Cause for celebration? New Year's Eve won't be the same in 2020
Thursday will be a strange night. New Year's Eve 2020 will see few sparkly dresses, no public parties spilling into the streets, no crowded bars.
DJs will sit at home twiddling their thumbs — like most everyone else — with plenty to reflect on, learn from, consider and hope for. Times Square in New York City will be eerily quiet, except for occasional musical performances for TV.
There will be no dehydrated, frozen revelers protecting their cubic foot of personal space for the 12th hour in a row.
And as New York City goes, so will go the Erie region.
A historian, an Episcopal reverend, small business owners and plain old Erie residents of all ages will be sheltering in place.
They'll all be trying to avoid the grip of the highly contagious novel coronavirus that causes COVID-19, which wreaked more than its share of disruption, devastation and loss this year — and it's not beaten yet.
"I'm leaning into the promise of a return to some kind of normal," said the Very Rev. Melinda Hall, 36, of the Episcopal Cathedral of St. Paul. "I mean, there's no way that there will be a return to what we once were. Everything has changed. But at least I can hope to be seeing family and friends."
But she hesitates to barrel headlong into 2021.
"I feel a call forward," Hall said. "But also a call to be reflective. This is a tough time. It feels important to not rush past this. I think we need to leave some space for that — to reflect on people who have lost jobs, lives, to think about what it has been like.
"I mean, we're a forward-looking people, but I don't want to fail to reflect on what I've learned about myself and the community," she said.
"I'm not sorry to see this year go, although the civics lessons are invaluable. New Year's Eve will be quiet, as usual, (I) will likely be sound asleep by the time The Ball comes down in Times Square. My hope for the new year is that we as a nation (read Congress) will lead the way in learning to focus on the percentage of issues that we agree on and resolve to work in an adult manner on the rest."
– Elizabeth Williams
It's been worse
Chris Magoc, 60, a professor of history at Mercyhurst University, does a great deal of looking back — to the Civil War.
"This is not our first holiday season when the nation was in crisis," Magoc said. "In 1861, here's Lincoln eight months into the Civil War. Troops are scattered everywhere and the war has not gone well. Leaders of Congress go into his office on New Year's Eve ... and pretty soon it's obvious that there was no plan and the president had no conception or execution of raising arms or raising funds and they left that meeting despondent whether the union would endure."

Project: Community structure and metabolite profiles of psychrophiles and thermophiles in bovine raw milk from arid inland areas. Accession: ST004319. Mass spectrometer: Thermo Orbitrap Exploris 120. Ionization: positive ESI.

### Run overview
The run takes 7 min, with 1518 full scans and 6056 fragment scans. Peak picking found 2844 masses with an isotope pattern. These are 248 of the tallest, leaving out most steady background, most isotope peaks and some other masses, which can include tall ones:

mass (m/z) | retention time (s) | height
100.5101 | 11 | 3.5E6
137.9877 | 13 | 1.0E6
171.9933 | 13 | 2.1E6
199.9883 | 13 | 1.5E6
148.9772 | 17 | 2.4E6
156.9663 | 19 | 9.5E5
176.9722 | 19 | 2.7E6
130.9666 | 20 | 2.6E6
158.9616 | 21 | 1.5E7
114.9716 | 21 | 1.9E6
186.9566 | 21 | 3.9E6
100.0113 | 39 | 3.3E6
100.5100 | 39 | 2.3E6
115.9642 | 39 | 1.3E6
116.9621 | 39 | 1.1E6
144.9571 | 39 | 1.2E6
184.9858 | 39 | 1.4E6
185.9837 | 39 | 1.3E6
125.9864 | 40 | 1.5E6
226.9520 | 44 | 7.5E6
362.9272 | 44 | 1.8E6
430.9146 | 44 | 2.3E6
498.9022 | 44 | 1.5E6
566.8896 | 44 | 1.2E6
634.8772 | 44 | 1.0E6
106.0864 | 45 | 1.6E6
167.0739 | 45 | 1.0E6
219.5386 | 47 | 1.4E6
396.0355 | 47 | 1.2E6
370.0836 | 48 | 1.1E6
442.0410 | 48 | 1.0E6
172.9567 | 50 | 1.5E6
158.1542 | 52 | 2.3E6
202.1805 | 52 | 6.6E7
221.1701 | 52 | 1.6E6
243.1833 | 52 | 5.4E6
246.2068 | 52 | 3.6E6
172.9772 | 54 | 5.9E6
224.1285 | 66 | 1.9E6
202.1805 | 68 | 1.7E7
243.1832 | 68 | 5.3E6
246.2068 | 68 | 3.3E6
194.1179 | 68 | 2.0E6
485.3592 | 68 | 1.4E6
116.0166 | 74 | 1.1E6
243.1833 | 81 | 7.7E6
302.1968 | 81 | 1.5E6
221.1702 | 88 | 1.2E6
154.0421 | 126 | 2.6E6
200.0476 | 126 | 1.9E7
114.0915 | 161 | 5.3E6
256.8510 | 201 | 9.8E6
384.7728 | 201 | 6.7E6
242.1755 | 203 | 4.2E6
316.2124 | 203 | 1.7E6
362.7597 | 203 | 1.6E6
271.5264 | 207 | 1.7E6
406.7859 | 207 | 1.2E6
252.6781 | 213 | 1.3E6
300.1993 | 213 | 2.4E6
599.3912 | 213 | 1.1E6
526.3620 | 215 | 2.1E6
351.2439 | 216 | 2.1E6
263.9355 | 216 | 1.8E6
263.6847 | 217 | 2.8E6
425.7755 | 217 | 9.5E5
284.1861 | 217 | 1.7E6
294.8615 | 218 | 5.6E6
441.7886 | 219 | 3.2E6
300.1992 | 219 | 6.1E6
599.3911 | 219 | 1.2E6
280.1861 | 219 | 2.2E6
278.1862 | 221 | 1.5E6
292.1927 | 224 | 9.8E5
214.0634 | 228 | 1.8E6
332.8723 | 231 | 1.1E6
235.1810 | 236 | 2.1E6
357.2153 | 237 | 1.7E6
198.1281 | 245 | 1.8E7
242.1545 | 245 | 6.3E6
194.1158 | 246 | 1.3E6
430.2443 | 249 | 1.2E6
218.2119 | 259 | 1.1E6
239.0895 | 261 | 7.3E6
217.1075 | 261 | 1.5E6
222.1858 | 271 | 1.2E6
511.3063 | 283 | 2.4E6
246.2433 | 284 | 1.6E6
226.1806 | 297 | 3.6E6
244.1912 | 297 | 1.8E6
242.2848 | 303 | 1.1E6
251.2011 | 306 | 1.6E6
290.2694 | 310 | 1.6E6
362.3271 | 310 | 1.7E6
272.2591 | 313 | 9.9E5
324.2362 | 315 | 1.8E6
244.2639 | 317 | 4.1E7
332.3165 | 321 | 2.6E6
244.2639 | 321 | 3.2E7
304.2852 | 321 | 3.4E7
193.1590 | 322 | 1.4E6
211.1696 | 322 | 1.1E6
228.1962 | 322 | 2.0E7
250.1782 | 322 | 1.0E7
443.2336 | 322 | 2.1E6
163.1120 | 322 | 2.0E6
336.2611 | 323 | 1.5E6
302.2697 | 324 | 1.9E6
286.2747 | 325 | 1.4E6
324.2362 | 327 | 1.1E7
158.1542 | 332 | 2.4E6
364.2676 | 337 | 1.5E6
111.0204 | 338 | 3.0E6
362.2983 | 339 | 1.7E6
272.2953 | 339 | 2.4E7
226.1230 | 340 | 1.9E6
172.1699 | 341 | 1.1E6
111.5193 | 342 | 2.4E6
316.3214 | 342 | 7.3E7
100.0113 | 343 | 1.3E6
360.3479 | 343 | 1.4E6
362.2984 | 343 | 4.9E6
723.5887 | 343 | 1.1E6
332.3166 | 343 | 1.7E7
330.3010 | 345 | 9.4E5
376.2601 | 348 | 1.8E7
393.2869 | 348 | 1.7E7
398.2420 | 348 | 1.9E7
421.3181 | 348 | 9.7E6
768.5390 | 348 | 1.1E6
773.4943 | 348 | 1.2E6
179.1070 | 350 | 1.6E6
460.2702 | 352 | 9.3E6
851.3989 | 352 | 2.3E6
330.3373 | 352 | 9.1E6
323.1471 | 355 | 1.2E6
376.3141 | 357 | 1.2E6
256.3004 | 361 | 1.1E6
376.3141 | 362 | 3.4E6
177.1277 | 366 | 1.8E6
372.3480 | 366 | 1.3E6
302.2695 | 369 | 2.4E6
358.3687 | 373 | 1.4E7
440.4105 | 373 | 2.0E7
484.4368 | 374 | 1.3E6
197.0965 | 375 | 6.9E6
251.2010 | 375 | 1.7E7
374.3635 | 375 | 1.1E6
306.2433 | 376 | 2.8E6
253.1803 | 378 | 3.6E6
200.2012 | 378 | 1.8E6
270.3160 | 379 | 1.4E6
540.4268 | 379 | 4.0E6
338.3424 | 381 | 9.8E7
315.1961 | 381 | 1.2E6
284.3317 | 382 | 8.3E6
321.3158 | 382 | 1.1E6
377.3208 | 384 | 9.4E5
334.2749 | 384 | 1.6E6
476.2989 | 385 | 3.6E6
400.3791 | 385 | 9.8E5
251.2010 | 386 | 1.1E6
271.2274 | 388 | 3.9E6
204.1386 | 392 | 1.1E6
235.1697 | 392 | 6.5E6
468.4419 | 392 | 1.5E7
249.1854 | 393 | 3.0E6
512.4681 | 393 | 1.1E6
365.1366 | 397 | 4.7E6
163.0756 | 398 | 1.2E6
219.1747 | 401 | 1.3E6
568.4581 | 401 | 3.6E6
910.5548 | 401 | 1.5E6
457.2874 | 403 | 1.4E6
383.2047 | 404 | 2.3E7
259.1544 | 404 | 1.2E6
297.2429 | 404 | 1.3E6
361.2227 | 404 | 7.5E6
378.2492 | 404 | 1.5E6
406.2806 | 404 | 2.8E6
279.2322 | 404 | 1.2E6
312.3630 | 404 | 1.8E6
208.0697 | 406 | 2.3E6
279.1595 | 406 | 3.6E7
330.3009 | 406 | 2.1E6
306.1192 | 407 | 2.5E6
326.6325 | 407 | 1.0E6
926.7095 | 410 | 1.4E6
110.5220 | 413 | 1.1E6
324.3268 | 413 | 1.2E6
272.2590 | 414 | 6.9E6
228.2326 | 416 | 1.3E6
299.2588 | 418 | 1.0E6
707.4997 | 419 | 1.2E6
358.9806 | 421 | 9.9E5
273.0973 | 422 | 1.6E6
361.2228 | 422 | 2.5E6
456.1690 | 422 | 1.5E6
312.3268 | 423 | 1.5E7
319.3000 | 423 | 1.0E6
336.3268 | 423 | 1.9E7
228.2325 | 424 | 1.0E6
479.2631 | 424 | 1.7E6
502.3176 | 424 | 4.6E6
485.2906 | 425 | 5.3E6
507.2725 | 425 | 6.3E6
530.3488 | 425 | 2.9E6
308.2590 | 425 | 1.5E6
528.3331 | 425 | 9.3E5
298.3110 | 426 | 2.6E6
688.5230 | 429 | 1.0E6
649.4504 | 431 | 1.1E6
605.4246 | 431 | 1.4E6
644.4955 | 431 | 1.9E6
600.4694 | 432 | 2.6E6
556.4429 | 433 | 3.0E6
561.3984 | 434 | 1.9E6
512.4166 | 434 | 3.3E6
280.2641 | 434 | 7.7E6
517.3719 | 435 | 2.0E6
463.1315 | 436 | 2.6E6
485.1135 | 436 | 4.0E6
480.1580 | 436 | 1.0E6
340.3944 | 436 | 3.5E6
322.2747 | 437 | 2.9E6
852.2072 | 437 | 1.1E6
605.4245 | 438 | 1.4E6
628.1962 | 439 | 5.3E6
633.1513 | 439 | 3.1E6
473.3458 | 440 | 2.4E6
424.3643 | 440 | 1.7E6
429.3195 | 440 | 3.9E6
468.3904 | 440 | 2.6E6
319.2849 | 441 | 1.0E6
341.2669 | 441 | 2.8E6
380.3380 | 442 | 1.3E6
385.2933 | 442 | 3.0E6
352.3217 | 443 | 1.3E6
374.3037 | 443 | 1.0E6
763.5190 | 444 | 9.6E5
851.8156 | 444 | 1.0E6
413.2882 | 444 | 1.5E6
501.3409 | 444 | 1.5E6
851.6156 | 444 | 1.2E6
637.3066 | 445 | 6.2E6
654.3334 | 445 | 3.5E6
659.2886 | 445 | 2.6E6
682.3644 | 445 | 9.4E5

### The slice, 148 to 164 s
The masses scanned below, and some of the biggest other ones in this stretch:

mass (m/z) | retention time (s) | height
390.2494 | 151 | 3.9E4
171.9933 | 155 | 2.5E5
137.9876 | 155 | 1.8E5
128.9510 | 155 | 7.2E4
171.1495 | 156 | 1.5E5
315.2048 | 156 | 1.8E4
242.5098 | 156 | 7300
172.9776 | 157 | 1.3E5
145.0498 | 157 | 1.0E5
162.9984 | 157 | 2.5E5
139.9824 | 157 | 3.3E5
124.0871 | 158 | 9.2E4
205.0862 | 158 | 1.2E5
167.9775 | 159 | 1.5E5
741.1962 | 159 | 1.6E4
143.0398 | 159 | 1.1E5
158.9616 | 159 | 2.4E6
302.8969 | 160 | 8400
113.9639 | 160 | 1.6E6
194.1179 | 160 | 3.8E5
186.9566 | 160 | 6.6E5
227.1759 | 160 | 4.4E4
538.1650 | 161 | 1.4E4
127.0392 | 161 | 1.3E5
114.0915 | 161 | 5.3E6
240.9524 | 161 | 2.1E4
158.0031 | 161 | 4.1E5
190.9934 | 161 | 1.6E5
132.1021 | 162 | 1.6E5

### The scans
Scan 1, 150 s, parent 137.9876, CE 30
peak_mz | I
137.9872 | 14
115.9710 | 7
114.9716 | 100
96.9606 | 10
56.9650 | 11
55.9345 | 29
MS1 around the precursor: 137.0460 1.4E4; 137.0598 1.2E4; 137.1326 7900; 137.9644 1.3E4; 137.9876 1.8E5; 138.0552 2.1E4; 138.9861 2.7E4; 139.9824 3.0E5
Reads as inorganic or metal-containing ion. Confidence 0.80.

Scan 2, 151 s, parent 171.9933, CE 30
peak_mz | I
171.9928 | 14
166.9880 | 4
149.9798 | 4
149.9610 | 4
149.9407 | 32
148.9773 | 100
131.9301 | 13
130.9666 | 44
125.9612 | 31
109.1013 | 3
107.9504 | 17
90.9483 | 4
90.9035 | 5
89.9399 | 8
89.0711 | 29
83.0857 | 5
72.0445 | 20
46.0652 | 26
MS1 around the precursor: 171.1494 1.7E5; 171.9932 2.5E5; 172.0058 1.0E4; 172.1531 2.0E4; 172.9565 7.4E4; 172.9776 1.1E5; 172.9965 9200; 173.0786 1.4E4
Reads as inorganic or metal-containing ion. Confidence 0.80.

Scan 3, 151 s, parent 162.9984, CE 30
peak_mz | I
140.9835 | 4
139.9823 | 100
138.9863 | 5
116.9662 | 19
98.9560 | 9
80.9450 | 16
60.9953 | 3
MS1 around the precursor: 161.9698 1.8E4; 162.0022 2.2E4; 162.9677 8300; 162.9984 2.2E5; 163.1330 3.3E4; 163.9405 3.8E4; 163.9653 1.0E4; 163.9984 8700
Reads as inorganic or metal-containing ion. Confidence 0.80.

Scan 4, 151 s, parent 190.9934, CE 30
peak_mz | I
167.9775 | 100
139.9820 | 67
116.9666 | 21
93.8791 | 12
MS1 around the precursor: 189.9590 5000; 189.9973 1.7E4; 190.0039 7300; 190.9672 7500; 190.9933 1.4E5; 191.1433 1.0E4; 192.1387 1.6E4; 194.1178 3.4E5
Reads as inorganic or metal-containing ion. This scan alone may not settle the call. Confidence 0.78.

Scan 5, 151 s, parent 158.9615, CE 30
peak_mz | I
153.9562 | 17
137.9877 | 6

So, even if you pile up COVID-19, systemic racism, income inequality and a divided, polarized government, it's been worse, Magoc said.
He also mentioned New Year's Eve, 1941, three weeks after the Japanese had bombed Pearl Harbor.
"The anxiety of war did pack churches that night by request of the president," Magoc said. "It was a very somber New Year's Eve. There were midnight services, and bells were rung, but not in a celebratory spirit. Men were being drafted and heading off to the Pacific and European theaters. Times Square was filled, but there was a prohibition on the blowing of horns. The concern was that those horns might be mistaken for air raid sirens."
"My youngest daughter was born on Jan. 1 ... in my home we celebrate New Year's Eve by usually staying up to watch the ball drop, having whatever munchies prepared and just enjoyed the evening. We do not go out for 'amateur night.'
"This year, like usual, we will all be home watching the ball drop albeit without her older sister who lives in Cleveland and will join us this year via Zoom because of the pandemic. ... Our hopes for 2021 are that things return to relative normalcy as best as it can. We count our blessings every day. We have not seen our oldest daughter in person since Labor Day weekend and are hoping we can make her birthday in person, Jan. 31."
– Cassandra Williams
It's been worse, continued
Magoc said back in the early 20th century it wasn't as big a deal as it is now to miss large family gatherings at the holidays.
"We tend to forget that having big family holiday meals is a big thing for us," he said. "It's often the one time of the year we get to see relatives from around the country, but back then, our families were our neighbors. We had multiple generations in the same household.
"It was less of a crushing loss not to gather" during the influenza pandemic of 1918, he said. "Also, people had greater faith in public officials and science."
He said in Ohio, a public health campaign slogan was "Beware the Mistletoe," meaning if you were planning to go to a party big enough to hang mistletoe, don't.
As for Magoc himself, his hope for 2021 is that people do realize that "we are in this together," he said. "My hope is that we can reaffirm that message. That even in the solitude of our homes, we are connected to each other. It really does still matter what we do.